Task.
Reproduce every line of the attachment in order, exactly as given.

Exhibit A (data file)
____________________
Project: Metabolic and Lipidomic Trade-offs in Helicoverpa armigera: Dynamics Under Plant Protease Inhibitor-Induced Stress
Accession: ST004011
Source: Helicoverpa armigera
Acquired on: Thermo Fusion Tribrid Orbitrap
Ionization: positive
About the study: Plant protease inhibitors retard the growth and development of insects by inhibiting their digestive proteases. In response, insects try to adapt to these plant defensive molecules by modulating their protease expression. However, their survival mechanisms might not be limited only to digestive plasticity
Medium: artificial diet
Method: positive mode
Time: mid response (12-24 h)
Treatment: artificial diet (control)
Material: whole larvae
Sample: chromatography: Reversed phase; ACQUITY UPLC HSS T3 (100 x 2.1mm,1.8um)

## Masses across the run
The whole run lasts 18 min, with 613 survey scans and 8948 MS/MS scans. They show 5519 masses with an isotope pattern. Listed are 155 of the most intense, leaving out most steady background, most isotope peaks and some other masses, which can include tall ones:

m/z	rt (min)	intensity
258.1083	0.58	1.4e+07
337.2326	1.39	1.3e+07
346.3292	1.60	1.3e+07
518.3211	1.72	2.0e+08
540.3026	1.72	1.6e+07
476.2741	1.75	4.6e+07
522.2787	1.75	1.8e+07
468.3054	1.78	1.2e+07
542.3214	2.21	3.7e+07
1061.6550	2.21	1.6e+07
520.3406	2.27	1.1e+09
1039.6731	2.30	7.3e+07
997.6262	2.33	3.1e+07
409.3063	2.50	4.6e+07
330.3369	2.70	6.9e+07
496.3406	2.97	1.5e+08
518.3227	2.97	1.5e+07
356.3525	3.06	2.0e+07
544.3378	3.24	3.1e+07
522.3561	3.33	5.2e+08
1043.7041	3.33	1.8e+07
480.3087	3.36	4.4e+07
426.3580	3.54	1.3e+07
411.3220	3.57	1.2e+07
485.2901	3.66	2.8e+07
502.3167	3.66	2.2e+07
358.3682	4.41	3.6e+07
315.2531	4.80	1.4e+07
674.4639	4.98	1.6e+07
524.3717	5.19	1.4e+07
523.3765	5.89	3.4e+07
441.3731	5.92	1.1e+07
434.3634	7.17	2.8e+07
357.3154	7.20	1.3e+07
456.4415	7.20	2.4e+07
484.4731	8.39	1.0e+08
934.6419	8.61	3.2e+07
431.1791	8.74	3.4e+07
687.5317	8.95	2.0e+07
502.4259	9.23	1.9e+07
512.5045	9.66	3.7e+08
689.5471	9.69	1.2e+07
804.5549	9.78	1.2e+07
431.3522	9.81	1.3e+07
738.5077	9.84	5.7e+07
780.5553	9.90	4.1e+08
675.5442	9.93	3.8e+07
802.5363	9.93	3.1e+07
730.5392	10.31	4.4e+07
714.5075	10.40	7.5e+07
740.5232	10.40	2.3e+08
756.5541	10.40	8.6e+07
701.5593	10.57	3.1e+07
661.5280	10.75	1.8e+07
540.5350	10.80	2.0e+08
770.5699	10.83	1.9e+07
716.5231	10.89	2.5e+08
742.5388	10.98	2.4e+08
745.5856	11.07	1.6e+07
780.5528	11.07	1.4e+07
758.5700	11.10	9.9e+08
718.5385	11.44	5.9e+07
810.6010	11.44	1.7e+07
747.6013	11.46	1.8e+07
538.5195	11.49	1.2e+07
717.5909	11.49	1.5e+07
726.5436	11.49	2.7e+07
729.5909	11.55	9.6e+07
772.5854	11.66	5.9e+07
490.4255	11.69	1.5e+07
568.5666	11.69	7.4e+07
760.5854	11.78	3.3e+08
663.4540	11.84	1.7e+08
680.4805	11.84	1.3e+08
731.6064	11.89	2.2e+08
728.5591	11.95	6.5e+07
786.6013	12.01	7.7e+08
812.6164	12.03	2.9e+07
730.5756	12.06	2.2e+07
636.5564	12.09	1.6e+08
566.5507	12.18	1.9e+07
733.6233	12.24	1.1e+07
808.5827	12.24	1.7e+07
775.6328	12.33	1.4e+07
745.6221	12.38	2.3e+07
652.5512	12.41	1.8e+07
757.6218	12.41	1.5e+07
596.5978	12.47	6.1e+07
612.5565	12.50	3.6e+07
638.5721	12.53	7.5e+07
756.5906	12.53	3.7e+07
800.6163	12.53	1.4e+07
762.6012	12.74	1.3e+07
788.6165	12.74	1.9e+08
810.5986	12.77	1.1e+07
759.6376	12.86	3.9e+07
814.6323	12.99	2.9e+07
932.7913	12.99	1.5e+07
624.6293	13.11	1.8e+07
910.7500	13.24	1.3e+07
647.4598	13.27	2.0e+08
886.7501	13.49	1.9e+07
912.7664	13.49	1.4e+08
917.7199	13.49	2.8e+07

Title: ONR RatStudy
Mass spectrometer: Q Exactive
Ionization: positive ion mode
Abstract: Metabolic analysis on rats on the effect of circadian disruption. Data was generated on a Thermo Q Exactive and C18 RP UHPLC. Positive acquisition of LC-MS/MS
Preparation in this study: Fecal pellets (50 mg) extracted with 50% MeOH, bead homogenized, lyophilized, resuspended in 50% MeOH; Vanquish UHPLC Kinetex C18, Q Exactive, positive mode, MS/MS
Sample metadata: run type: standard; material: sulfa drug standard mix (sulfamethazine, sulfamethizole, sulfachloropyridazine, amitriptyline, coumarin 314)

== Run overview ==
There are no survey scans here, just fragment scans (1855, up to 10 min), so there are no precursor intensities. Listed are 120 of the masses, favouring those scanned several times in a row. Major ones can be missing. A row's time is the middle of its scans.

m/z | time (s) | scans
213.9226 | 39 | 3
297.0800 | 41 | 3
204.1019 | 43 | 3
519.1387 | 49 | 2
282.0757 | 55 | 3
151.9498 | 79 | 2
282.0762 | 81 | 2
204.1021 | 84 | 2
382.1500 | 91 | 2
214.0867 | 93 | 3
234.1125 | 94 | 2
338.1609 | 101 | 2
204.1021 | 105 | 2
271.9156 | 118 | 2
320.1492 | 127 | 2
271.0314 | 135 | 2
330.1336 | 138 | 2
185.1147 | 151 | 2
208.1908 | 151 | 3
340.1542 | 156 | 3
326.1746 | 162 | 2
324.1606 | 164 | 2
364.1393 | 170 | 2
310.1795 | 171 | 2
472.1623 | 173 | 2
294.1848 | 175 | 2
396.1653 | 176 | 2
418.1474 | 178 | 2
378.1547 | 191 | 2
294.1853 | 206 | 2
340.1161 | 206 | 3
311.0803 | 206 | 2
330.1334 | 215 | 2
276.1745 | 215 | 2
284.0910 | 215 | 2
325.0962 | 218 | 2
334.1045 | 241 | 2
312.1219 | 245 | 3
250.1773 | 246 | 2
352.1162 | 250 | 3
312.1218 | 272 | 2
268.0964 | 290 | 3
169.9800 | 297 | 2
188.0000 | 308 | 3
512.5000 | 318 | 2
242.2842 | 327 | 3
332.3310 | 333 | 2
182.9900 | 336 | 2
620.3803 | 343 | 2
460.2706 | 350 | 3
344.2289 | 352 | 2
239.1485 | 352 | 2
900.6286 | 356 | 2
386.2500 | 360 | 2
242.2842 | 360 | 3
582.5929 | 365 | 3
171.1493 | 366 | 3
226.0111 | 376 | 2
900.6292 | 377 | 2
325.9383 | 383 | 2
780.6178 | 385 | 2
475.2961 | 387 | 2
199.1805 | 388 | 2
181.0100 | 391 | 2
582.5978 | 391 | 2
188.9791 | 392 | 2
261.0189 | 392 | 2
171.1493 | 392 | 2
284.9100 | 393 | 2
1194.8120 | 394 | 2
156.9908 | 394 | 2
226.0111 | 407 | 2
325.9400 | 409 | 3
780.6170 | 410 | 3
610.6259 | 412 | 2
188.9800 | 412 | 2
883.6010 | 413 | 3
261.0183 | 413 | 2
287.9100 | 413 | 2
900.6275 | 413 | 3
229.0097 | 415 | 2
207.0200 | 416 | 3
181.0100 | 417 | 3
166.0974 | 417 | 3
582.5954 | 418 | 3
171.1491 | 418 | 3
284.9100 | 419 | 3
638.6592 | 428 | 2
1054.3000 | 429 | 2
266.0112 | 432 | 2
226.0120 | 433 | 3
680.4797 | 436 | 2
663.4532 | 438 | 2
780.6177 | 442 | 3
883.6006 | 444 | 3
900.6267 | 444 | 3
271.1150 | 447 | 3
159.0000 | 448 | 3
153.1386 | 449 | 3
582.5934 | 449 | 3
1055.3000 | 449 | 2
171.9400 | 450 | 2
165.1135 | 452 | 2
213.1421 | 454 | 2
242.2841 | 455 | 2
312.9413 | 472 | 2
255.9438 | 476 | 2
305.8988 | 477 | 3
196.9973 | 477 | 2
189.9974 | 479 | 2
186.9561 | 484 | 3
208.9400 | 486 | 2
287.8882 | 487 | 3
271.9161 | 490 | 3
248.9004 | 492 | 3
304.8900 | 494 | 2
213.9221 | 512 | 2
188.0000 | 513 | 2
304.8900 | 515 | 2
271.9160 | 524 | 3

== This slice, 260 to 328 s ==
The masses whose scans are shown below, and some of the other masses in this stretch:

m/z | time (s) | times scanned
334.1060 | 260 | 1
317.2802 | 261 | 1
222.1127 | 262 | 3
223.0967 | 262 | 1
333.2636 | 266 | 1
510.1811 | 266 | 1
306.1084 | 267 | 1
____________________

Project: Metabolic and Lipidomic Trade-offs in Helicoverpa armigera: Dynamics Under Plant Protease Inhibitor-Induced Stress
Accession: ST004011
Source: Helicoverpa armigera
Acquired on: Thermo Fusion Tribrid Orbitrap
Ionization: positive
About the study: Plant protease inhibitors retard the growth and development of insects by inhibiting their digestive proteases. In response, insects try to adapt to these plant defensive molecules by modulating their protease expression. However, their survival mechanisms might not be limited only to digestive plasticity
Medium: artificial diet
Method: positive mode
Time: mid response (12-24 h)
Treatment: artificial diet (control)
Material: whole larvae
Sample: chromatography: Reversed phase; ACQUITY UPLC HSS T3 (100 x 2.1mm,1.8um)

## Masses across the run
The whole run lasts 18 min, with 613 survey scans and 8948 MS/MS scans. They show 5519 masses with an isotope pattern. Listed are 155 of the most intense, leaving out most steady background, most isotope peaks and some other masses, which can include tall ones:

m/z	rt (min)	intensity
258.1083	0.58	1.4e+07
337.2326	1.39	1.3e+07
346.3292	1.60	1.3e+07
518.3211	1.72	2.0e+08
540.3026	1.72	1.6e+07
476.2741	1.75	4.6e+07
522.2787	1.75	1.8e+07
468.3054	1.78	1.2e+07
542.3214	2.21	3.7e+07
1061.6550	2.21	1.6e+07
520.3406	2.27	1.1e+09
1039.6731	2.30	7.3e+07
997.6262	2.33	3.1e+07
409.3063	2.50	4.6e+07
330.3369	2.70	6.9e+07
496.3406	2.97	1.5e+08
518.3227	2.97	1.5e+07
356.3525	3.06	2.0e+07
544.3378	3.24	3.1e+07
522.3561	3.33	5.2e+08
1043.7041	3.33	1.8e+07
480.3087	3.36	4.4e+07
426.3580	3.54	1.3e+07
411.3220	3.57	1.2e+07
485.2901	3.66	2.8e+07
502.3167	3.66	2.2e+07
358.3682	4.41	3.6e+07
315.2531	4.80	1.4e+07
674.4639	4.98	1.6e+07
524.3717	5.19	1.4e+07
523.3765	5.89	3.4e+07
441.3731	5.92	1.1e+07
434.3634	7.17	2.8e+07
357.3154	7.20	1.3e+07
456.4415	7.20	2.4e+07
484.4731	8.39	1.0e+08
934.6419	8.61	3.2e+07
431.1791	8.74	3.4e+07
687.5317	8.95	2.0e+07
502.4259	9.23	1.9e+07
512.5045	9.66	3.7e+08
689.5471	9.69	1.2e+07
804.5549	9.78	1.2e+07
431.3522	9.81	1.3e+07
738.5077	9.84	5.7e+07
780.5553	9.90	4.1e+08
675.5442	9.93	3.8e+07
802.5363	9.93	3.1e+07
730.5392	10.31	4.4e+07
714.5075	10.40	7.5e+07
740.5232	10.40	2.3e+08
756.5541	10.40	8.6e+07
701.5593	10.57	3.1e+07
661.5280	10.75	1.8e+07
540.5350	10.80	2.0e+08
770.5699	10.83	1.9e+07
716.5231	10.89	2.5e+08
742.5388	10.98	2.4e+08
745.5856	11.07	1.6e+07
780.5528	11.07	1.4e+07
758.5700	11.10	9.9e+08
718.5385	11.44	5.9e+07
810.6010	11.44	1.7e+07
747.6013	11.46	1.8e+07
538.5195	11.49	1.2e+07
717.5909	11.49	1.5e+07
726.5436	11.49	2.7e+07
729.5909	11.55	9.6e+07
772.5854	11.66	5.9e+07
490.4255	11.69	1.5e+07
568.5666	11.69	7.4e+07
760.5854	11.78	3.3e+08
663.4540	11.84	1.7e+08
680.4805	11.84	1.3e+08
731.6064	11.89	2.2e+08
728.5591	11.95	6.5e+07
786.6013	12.01	7.7e+08
812.6164	12.03	2.9e+07
730.5756	12.06	2.2e+07
636.5564	12.09	1.6e+08
566.5507	12.18	1.9e+07
733.6233	12.24	1.1e+07
808.5827	12.24	1.7e+07
775.6328	12.33	1.4e+07
745.6221	12.38	2.3e+07
652.5512	12.41	1.8e+07
757.6218	12.41	1.5e+07
596.5978	12.47	6.1e+07
612.5565	12.50	3.6e+07
638.5721	12.53	7.5e+07
756.5906	12.53	3.7e+07
800.6163	12.53	1.4e+07
762.6012	12.74	1.3e+07
788.6165	12.74	1.9e+08
810.5986	12.77	1.1e+07
759.6376	12.86	3.9e+07
814.6323	12.99	2.9e+07
932.7913	12.99	1.5e+07
624.6293	13.11	1.8e+07
910.7500	13.24	1.3e+07
647.4598	13.27	2.0e+08
886.7501	13.49	1.9e+07
912.7664	13.49	1.4e+08
917.7199	13.49	2.8e+07

Title: ONR RatStudy
Mass spectrometer: Q Exactive
Ionization: positive ion mode
Abstract: Metabolic analysis on rats on the effect of circadian disruption. Data was generated on a Thermo Q Exactive and C18 RP UHPLC. Positive acquisition of LC-MS/MS
Preparation in this study: Fecal pellets (50 mg) extracted with 50% MeOH, bead homogenized, lyophilized, resuspended in 50% MeOH; Vanquish UHPLC Kinetex C18, Q Exactive, positive mode, MS/MS
Sample metadata: run type: standard; material: sulfa drug standard mix (sulfamethazine, sulfamethizole, sulfachloropyridazine, amitriptyline, coumarin 314)

== Run overview ==
There are no survey scans here, just fragment scans (1855, up to 10 min), so there are no precursor intensities. Listed are 120 of the masses, favouring those scanned several times in a row. Major ones can be missing. A row's time is the middle of its scans.

m/z | time (s) | scans
213.9226 | 39 | 3
297.0800 | 41 | 3
204.1019 | 43 | 3
519.1387 | 49 | 2
282.0757 | 55 | 3
151.9498 | 79 | 2
282.0762 | 81 | 2
204.1021 | 84 | 2
382.1500 | 91 | 2
214.0867 | 93 | 3
234.1125 | 94 | 2
338.1609 | 101 | 2
204.1021 | 105 | 2
271.9156 | 118 | 2
320.1492 | 127 | 2
271.0314 | 135 | 2
330.1336 | 138 | 2
185.1147 | 151 | 2
208.1908 | 151 | 3
340.1542 | 156 | 3
326.1746 | 162 | 2
324.1606 | 164 | 2
364.1393 | 170 | 2
310.1795 | 171 | 2
472.1623 | 173 | 2
294.1848 | 175 | 2
396.1653 | 176 | 2
418.1474 | 178 | 2
378.1547 | 191 | 2
294.1853 | 206 | 2
340.1161 | 206 | 3
311.0803 | 206 | 2
330.1334 | 215 | 2
276.1745 | 215 | 2
284.0910 | 215 | 2
325.0962 | 218 | 2
334.1045 | 241 | 2
312.1219 | 245 | 3
250.1773 | 246 | 2
352.1162 | 250 | 3
312.1218 | 272 | 2
268.0964 | 290 | 3
169.9800 | 297 | 2
188.0000 | 308 | 3
512.5000 | 318 | 2
242.2842 | 327 | 3
332.3310 | 333 | 2
182.9900 | 336 | 2
620.3803 | 343 | 2
460.2706 | 350 | 3
344.2289 | 352 | 2
239.1485 | 352 | 2
900.6286 | 356 | 2
386.2500 | 360 | 2
242.2842 | 360 | 3
582.5929 | 365 | 3
171.1493 | 366 | 3
226.0111 | 376 | 2
900.6292 | 377 | 2
325.9383 | 383 | 2
780.6178 | 385 | 2
475.2961 | 387 | 2
199.1805 | 388 | 2
181.0100 | 391 | 2
582.5978 | 391 | 2
188.9791 | 392 | 2
261.0189 | 392 | 2
171.1493 | 392 | 2
284.9100 | 393 | 2
1194.8120 | 394 | 2
156.9908 | 394 | 2
226.0111 | 407 | 2
325.9400 | 409 | 3
780.6170 | 410 | 3
610.6259 | 412 | 2
188.9800 | 412 | 2
883.6010 | 413 | 3
261.0183 | 413 | 2
287.9100 | 413 | 2
900.6275 | 413 | 3
229.0097 | 415 | 2
207.0200 | 416 | 3
181.0100 | 417 | 3
166.0974 | 417 | 3
582.5954 | 418 | 3
171.1491 | 418 | 3
284.9100 | 419 | 3
638.6592 | 428 | 2
1054.3000 | 429 | 2
266.0112 | 432 | 2
226.0120 | 433 | 3
680.4797 | 436 | 2
663.4532 | 438 | 2
780.6177 | 442 | 3
883.6006 | 444 | 3
900.6267 | 444 | 3
271.1150 | 447 | 3
159.0000 | 448 | 3
153.1386 | 449 | 3
582.5934 | 449 | 3
1055.3000 | 449 | 2
171.9400 | 450 | 2
165.1135 | 452 | 2
213.1421 | 454 | 2
242.2841 | 455 | 2
312.9413 | 472 | 2
255.9438 | 476 | 2
305.8988 | 477 | 3
196.9973 | 477 | 2
189.9974 | 479 | 2
186.9561 | 484 | 3
208.9400 | 486 | 2
287.8882 | 487 | 3
271.9161 | 490 | 3
248.9004 | 492 | 3
304.8900 | 494 | 2
213.9221 | 512 | 2
188.0000 | 513 | 2
304.8900 | 515 | 2
271.9160 | 524 | 3

== This slice, 260 to 328 s ==
The masses whose scans are shown below, and some of the other masses in this stretch:

m/z | time (s) | times scanned
334.1060 | 260 | 1
317.2802 | 261 | 1
222.1127 | 262 | 3
223.0967 | 262 | 1
333.2636 | 266 | 1
510.1811 | 266 | 1
306.1084 | 267 | 1